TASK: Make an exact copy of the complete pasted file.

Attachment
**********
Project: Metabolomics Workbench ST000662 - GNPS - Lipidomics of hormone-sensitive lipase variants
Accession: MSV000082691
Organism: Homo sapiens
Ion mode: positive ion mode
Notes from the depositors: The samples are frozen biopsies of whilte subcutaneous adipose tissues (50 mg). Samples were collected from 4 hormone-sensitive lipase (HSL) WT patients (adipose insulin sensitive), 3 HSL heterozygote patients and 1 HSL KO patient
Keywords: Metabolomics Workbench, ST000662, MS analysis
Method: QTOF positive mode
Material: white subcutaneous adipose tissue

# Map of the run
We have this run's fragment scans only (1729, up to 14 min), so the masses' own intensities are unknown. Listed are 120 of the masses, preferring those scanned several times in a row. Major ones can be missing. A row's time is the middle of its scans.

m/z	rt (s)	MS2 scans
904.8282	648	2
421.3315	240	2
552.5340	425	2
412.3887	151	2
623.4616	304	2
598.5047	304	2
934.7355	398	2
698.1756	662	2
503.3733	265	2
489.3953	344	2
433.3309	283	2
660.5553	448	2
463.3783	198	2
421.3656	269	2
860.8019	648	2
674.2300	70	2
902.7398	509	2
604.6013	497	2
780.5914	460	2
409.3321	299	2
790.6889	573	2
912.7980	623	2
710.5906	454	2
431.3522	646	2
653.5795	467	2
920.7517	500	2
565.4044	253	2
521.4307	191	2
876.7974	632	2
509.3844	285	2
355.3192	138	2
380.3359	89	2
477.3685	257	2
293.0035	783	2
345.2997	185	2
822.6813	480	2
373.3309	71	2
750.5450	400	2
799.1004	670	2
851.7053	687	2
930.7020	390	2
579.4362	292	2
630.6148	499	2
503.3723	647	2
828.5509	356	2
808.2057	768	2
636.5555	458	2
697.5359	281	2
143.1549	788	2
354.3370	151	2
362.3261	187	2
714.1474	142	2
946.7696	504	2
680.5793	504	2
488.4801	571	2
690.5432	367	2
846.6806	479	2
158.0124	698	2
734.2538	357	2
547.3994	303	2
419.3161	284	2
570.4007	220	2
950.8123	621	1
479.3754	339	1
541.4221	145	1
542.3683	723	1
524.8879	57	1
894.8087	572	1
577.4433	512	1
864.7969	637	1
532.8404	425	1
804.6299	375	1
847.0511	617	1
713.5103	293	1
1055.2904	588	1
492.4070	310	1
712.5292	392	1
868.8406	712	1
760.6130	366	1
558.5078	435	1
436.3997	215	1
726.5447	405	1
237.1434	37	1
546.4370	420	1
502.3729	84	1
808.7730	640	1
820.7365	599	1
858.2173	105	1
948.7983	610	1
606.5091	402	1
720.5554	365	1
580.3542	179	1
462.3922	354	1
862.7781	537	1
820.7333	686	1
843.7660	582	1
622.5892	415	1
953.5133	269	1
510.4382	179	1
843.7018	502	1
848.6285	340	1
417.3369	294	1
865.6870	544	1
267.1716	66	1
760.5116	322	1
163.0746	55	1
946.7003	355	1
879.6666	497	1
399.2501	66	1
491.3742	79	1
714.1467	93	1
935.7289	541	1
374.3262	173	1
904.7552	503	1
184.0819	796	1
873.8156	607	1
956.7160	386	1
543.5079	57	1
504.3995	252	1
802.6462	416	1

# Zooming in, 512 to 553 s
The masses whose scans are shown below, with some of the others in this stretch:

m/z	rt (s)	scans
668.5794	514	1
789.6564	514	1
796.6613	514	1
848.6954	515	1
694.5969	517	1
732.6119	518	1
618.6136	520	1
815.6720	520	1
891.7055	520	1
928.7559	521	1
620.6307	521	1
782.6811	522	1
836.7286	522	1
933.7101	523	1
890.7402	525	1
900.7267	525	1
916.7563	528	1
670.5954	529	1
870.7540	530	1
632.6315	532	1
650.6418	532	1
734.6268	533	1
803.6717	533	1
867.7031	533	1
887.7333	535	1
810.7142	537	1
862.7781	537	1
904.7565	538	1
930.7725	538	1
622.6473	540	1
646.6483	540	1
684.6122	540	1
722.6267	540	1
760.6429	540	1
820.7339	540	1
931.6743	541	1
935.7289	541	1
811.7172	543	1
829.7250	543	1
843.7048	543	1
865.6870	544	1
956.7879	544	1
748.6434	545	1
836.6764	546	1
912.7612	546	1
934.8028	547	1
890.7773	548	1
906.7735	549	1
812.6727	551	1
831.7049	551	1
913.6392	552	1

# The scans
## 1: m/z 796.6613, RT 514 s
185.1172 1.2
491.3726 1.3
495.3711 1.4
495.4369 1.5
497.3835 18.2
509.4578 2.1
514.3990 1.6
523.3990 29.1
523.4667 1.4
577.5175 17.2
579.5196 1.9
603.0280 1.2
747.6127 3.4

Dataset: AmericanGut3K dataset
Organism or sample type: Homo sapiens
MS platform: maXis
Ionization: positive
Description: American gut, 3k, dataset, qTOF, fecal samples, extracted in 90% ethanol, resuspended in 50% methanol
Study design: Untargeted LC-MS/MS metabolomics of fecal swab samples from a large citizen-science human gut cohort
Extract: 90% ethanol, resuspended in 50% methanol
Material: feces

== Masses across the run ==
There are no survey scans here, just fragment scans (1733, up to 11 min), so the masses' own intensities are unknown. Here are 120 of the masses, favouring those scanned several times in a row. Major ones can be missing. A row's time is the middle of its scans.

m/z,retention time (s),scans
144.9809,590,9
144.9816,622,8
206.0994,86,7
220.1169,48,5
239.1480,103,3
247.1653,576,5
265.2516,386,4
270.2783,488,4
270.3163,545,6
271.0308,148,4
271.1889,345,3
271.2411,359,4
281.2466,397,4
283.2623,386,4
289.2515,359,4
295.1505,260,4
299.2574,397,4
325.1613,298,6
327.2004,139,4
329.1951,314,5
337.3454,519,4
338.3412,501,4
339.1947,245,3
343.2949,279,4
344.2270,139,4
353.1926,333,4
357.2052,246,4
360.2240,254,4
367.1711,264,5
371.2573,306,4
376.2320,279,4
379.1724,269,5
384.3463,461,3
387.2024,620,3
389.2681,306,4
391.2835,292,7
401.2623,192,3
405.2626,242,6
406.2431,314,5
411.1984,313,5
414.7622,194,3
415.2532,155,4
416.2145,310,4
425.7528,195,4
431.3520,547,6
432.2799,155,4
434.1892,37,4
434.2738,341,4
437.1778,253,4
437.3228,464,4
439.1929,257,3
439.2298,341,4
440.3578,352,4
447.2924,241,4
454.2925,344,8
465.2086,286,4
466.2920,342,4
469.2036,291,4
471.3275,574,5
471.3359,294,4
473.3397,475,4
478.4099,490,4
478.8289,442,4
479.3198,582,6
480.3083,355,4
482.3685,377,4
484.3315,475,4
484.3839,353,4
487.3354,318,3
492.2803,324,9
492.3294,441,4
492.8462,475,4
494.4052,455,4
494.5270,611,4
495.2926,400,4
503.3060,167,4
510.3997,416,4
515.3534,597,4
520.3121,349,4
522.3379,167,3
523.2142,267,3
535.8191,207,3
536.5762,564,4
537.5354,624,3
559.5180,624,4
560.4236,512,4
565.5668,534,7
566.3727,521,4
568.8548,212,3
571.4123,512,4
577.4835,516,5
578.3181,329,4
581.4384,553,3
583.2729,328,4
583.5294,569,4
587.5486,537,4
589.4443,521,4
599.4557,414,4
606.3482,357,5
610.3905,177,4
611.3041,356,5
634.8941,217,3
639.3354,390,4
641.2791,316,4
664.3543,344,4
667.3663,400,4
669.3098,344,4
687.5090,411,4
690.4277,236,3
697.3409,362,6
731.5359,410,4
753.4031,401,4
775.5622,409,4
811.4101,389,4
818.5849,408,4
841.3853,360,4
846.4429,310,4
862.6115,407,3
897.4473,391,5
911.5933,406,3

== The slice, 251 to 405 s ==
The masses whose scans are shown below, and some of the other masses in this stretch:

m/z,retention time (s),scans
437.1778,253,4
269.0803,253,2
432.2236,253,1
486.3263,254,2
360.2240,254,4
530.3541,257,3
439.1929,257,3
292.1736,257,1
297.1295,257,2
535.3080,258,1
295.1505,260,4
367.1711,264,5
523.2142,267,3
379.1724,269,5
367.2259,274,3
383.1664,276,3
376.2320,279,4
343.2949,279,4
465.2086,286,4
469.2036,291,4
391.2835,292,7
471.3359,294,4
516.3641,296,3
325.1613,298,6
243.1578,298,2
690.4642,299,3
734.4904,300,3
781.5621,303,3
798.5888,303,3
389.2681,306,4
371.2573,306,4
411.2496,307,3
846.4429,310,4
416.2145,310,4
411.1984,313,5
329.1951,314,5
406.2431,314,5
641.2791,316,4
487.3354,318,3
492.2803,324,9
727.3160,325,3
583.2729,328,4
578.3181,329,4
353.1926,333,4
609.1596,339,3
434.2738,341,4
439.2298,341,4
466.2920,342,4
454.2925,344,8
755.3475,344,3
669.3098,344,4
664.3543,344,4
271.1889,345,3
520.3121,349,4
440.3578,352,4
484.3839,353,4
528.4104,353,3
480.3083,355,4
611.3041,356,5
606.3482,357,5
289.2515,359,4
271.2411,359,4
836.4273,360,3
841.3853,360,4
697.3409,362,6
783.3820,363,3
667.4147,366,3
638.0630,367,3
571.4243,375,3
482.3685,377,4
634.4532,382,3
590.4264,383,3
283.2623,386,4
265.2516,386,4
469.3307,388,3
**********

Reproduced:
Project: Metabolomics Workbench ST000662 - GNPS - Lipidomics of hormone-sensitive lipase variants
Accession: MSV000082691
Organism: Homo sapiens
Ion mode: positive ion mode
Notes from the depositors: The samples are frozen biopsies of whilte subcutaneous adipose tissues (50 mg). Samples were collected from 4 hormone-sensitive lipase (HSL) WT patients (adipose insulin sensitive), 3 HSL heterozygote patients and 1 HSL KO patient
Keywords: Metabolomics Workbench, ST000662, MS analysis
Method: QTOF positive mode
Material: white subcutaneous adipose tissue

# Map of the run
We have this run's fragment scans only (1729, up to 14 min), so the masses' own intensities are unknown. Listed are 120 of the masses, preferring those scanned several times in a row. Major ones can be missing. A row's time is the middle of its scans.

m/z	rt (s)	MS2 scans
904.8282	648	2
421.3315	240	2
552.5340	425	2
412.3887	151	2
623.4616	304	2
598.5047	304	2
934.7355	398	2
698.1756	662	2
503.3733	265	2
489.3953	344	2
433.3309	283	2
660.5553	448	2
463.3783	198	2
421.3656	269	2
860.8019	648	2
674.2300	70	2
902.7398	509	2
604.6013	497	2
780.5914	460	2
409.3321	299	2
790.6889	573	2
912.7980	623	2
710.5906	454	2
431.3522	646	2
653.5795	467	2
920.7517	500	2
565.4044	253	2
521.4307	191	2
876.7974	632	2
509.3844	285	2
355.3192	138	2
380.3359	89	2
477.3685	257	2
293.0035	783	2
345.2997	185	2
822.6813	480	2
373.3309	71	2
750.5450	400	2
799.1004	670	2
851.7053	687	2
930.7020	390	2
579.4362	292	2
630.6148	499	2
503.3723	647	2
828.5509	356	2
808.2057	768	2
636.5555	458	2
697.5359	281	2
143.1549	788	2
354.3370	151	2
362.3261	187	2
714.1474	142	2
946.7696	504	2
680.5793	504	2
488.4801	571	2
690.5432	367	2
846.6806	479	2
158.0124	698	2
734.2538	357	2
547.3994	303	2
419.3161	284	2
570.4007	220	2
950.8123	621	1
479.3754	339	1
541.4221	145	1
542.3683	723	1
524.8879	57	1
894.8087	572	1
577.4433	512	1
864.7969	637	1
532.8404	425	1
804.6299	375	1
847.0511	617	1
713.5103	293	1
1055.2904	588	1
492.4070	310	1
712.5292	392	1
868.8406	712	1
760.6130	366	1
558.5078	435	1
436.3997	215	1
726.5447	405	1
237.1434	37	1
546.4370	420	1
502.3729	84	1
808.7730	640	1
820.7365	599	1
858.2173	105	1
948.7983	610	1
606.5091	402	1
720.5554	365	1
580.3542	179	1
462.3922	354	1
862.7781	537	1
820.7333	686	1
843.7660	582	1
622.5892	415	1
953.5133	269	1
510.4382	179	1
843.7018	502	1
848.6285	340	1
417.3369	294	1
865.6870	544	1
267.1716	66	1
760.5116	322	1
163.0746	55	1
946.7003	355	1
879.6666	497	1
399.2501	66	1
491.3742	79	1
714.1467	93	1
935.7289	541	1
374.3262	173	1
904.7552	503	1
184.0819	796	1
873.8156	607	1
956.7160	386	1
543.5079	57	1
504.3995	252	1
802.6462	416	1

# Zooming in, 512 to 553 s
The masses whose scans are shown below, with some of the others in this stretch:

m/z	rt (s)	scans
668.5794	514	1
789.6564	514	1
796.6613	514	1
848.6954	515	1
694.5969	517	1
732.6119	518	1
618.6136	520	1
815.6720	520	1
891.7055	520	1
928.7559	521	1
620.6307	521	1
782.6811	522	1
836.7286	522	1
933.7101	523	1
890.7402	525	1
900.7267	525	1
916.7563	528	1
670.5954	529	1
870.7540	530	1
632.6315	532	1
650.6418	532	1
734.6268	533	1
803.6717	533	1
867.7031	533	1
887.7333	535	1
810.7142	537	1
862.7781	537	1
904.7565	538	1
930.7725	538	1
622.6473	540	1
646.6483	540	1
684.6122	540	1
722.6267	540	1
760.6429	540	1
820.7339	540	1
931.6743	541	1
935.7289	541	1
811.7172	543	1
829.7250	543	1
843.7048	543	1
865.6870	544	1
956.7879	544	1
748.6434	545	1
836.6764	546	1
912.7612	546	1
934.8028	547	1
890.7773	548	1
906.7735	549	1
812.6727	551	1
831.7049	551	1
913.6392	552	1

# The scans
## 1: m/z 796.6613, RT 514 s
185.1172 1.2
491.3726 1.3
495.3711 1.4
495.4369 1.5
497.3835 18.2
509.4578 2.1
514.3990 1.6
523.3990 29.1
523.4667 1.4
577.5175 17.2
579.5196 1.9
603.0280 1.2
747.6127 3.4

Dataset: AmericanGut3K dataset
Organism or sample type: Homo sapiens
MS platform: maXis
Ionization: positive
Description: American gut, 3k, dataset, qTOF, fecal samples, extracted in 90% ethanol, resuspended in 50% methanol
Study design: Untargeted LC-MS/MS metabolomics of fecal swab samples from a large citizen-science human gut cohort
Extract: 90% ethanol, resuspended in 50% methanol
Material: feces

== Masses across the run ==
There are no survey scans here, just fragment scans (1733, up to 11 min), so the masses' own intensities are unknown. Here are 120 of the masses, favouring those scanned several times in a row. Major ones can be missing. A row's time is the middle of its scans.

m/z,retention time (s),scans
144.9809,590,9
144.9816,622,8
206.0994,86,7
220.1169,48,5
239.1480,103,3
247.1653,576,5
265.2516,386,4
270.2783,488,4
270.3163,545,6
271.0308,148,4
271.1889,345,3
271.2411,359,4
281.2466,397,4
283.2623,386,4
289.2515,359,4
295.1505,260,4
299.2574,397,4
325.1613,298,6
327.2004,139,4
329.1951,314,5
337.3454,519,4
338.3412,501,4
339.1947,245,3
343.2949,279,4
344.2270,139,4
353.1926,333,4
357.2052,246,4
360.2240,254,4
367.1711,264,5
371.2573,306,4
376.2320,279,4
379.1724,269,5
384.3463,461,3
387.2024,620,3
389.2681,306,4
391.2835,292,7
401.2623,192,3
405.2626,242,6
406.2431,314,5
411.1984,313,5
414.7622,194,3
415.2532,155,4
416.2145,310,4
425.7528,195,4
431.3520,547,6
432.2799,155,4
434.1892,37,4
434.2738,341,4
437.1778,253,4
437.3228,464,4
439.1929,257,3
439.2298,341,4
440.3578,352,4
447.2924,241,4
454.2925,344,8
465.2086,286,4
466.2920,342,4
469.2036,291,4
471.3275,574,5
471.3359,294,4
473.3397,475,4
478.4099,490,4
478.8289,442,4
479.3198,582,6
480.3083,355,4
482.3685,377,4
484.3315,475,4
484.3839,353,4
487.3354,318,3
492.2803,324,9
492.3294,441,4
492.8462,475,4
494.4052,455,4
494.5270,611,4
495.2926,400,4
503.3060,167,4
510.3997,416,4
515.3534,597,4
520.3121,349,4
522.3379,167,3
523.2142,267,3
535.8191,207,3
536.5762,564,4
537.5354,624,3
559.5180,624,4
560.4236,512,4
565.5668,534,7
566.3727,521,4
568.8548,212,3
571.4123,512,4
577.4835,516,5
578.3181,329,4
581.4384,553,3
583.2729,328,4
583.5294,569,4
587.5486,537,4
589.4443,521,4
599.4557,414,4
606.3482,357,5
610.3905,177,4
611.3041,356,5
634.8941,217,3
639.3354,390,4
641.2791,316,4
664.3543,344,4
667.3663,400,4
669.3098,344,4
687.5090,411,4
690.4277,236,3
697.3409,362,6
731.5359,410,4
753.4031,401,4
775.5622,409,4
811.4101,389,4
818.5849,408,4
841.3853,360,4
846.4429,310,4
862.6115,407,3
897.4473,391,5
911.5933,406,3

== The slice, 251 to 405 s ==
The masses whose scans are shown below, and some of the other masses in this stretch:

m/z,retention time (s),scans
437.1778,253,4
269.0803,253,2
432.2236,253,1
486.3263,254,2
360.2240,254,4
530.3541,257,3
439.1929,257,3
292.1736,257,1
297.1295,257,2
535.3080,258,1
295.1505,260,4
367.1711,264,5
523.2142,267,3
379.1724,269,5
367.2259,274,3
383.1664,276,3
376.2320,279,4
343.2949,279,4
465.2086,286,4
469.2036,291,4
391.2835,292,7
471.3359,294,4
516.3641,296,3
325.1613,298,6
243.1578,298,2
690.4642,299,3
734.4904,300,3
781.5621,303,3
798.5888,303,3
389.2681,306,4
371.2573,306,4
411.2496,307,3
846.4429,310,4
416.2145,310,4
411.1984,313,5
329.1951,314,5
406.2431,314,5
641.2791,316,4
487.3354,318,3
492.2803,324,9
727.3160,325,3
583.2729,328,4
578.3181,329,4
353.1926,333,4
609.1596,339,3
434.2738,341,4
439.2298,341,4
466.2920,342,4
454.2925,344,8
755.3475,344,3
669.3098,344,4
664.3543,344,4
271.1889,345,3
520.3121,349,4
440.3578,352,4
484.3839,353,4
528.4104,353,3
480.3083,355,4
611.3041,356,5
606.3482,357,5
289.2515,359,4
271.2411,359,4
836.4273,360,3
841.3853,360,4
697.3409,362,6
783.3820,363,3
667.4147,366,3
638.0630,367,3
571.4243,375,3
482.3685,377,4
634.4532,382,3
590.4264,383,3
283.2623,386,4
265.2516,386,4
469.3307,388,3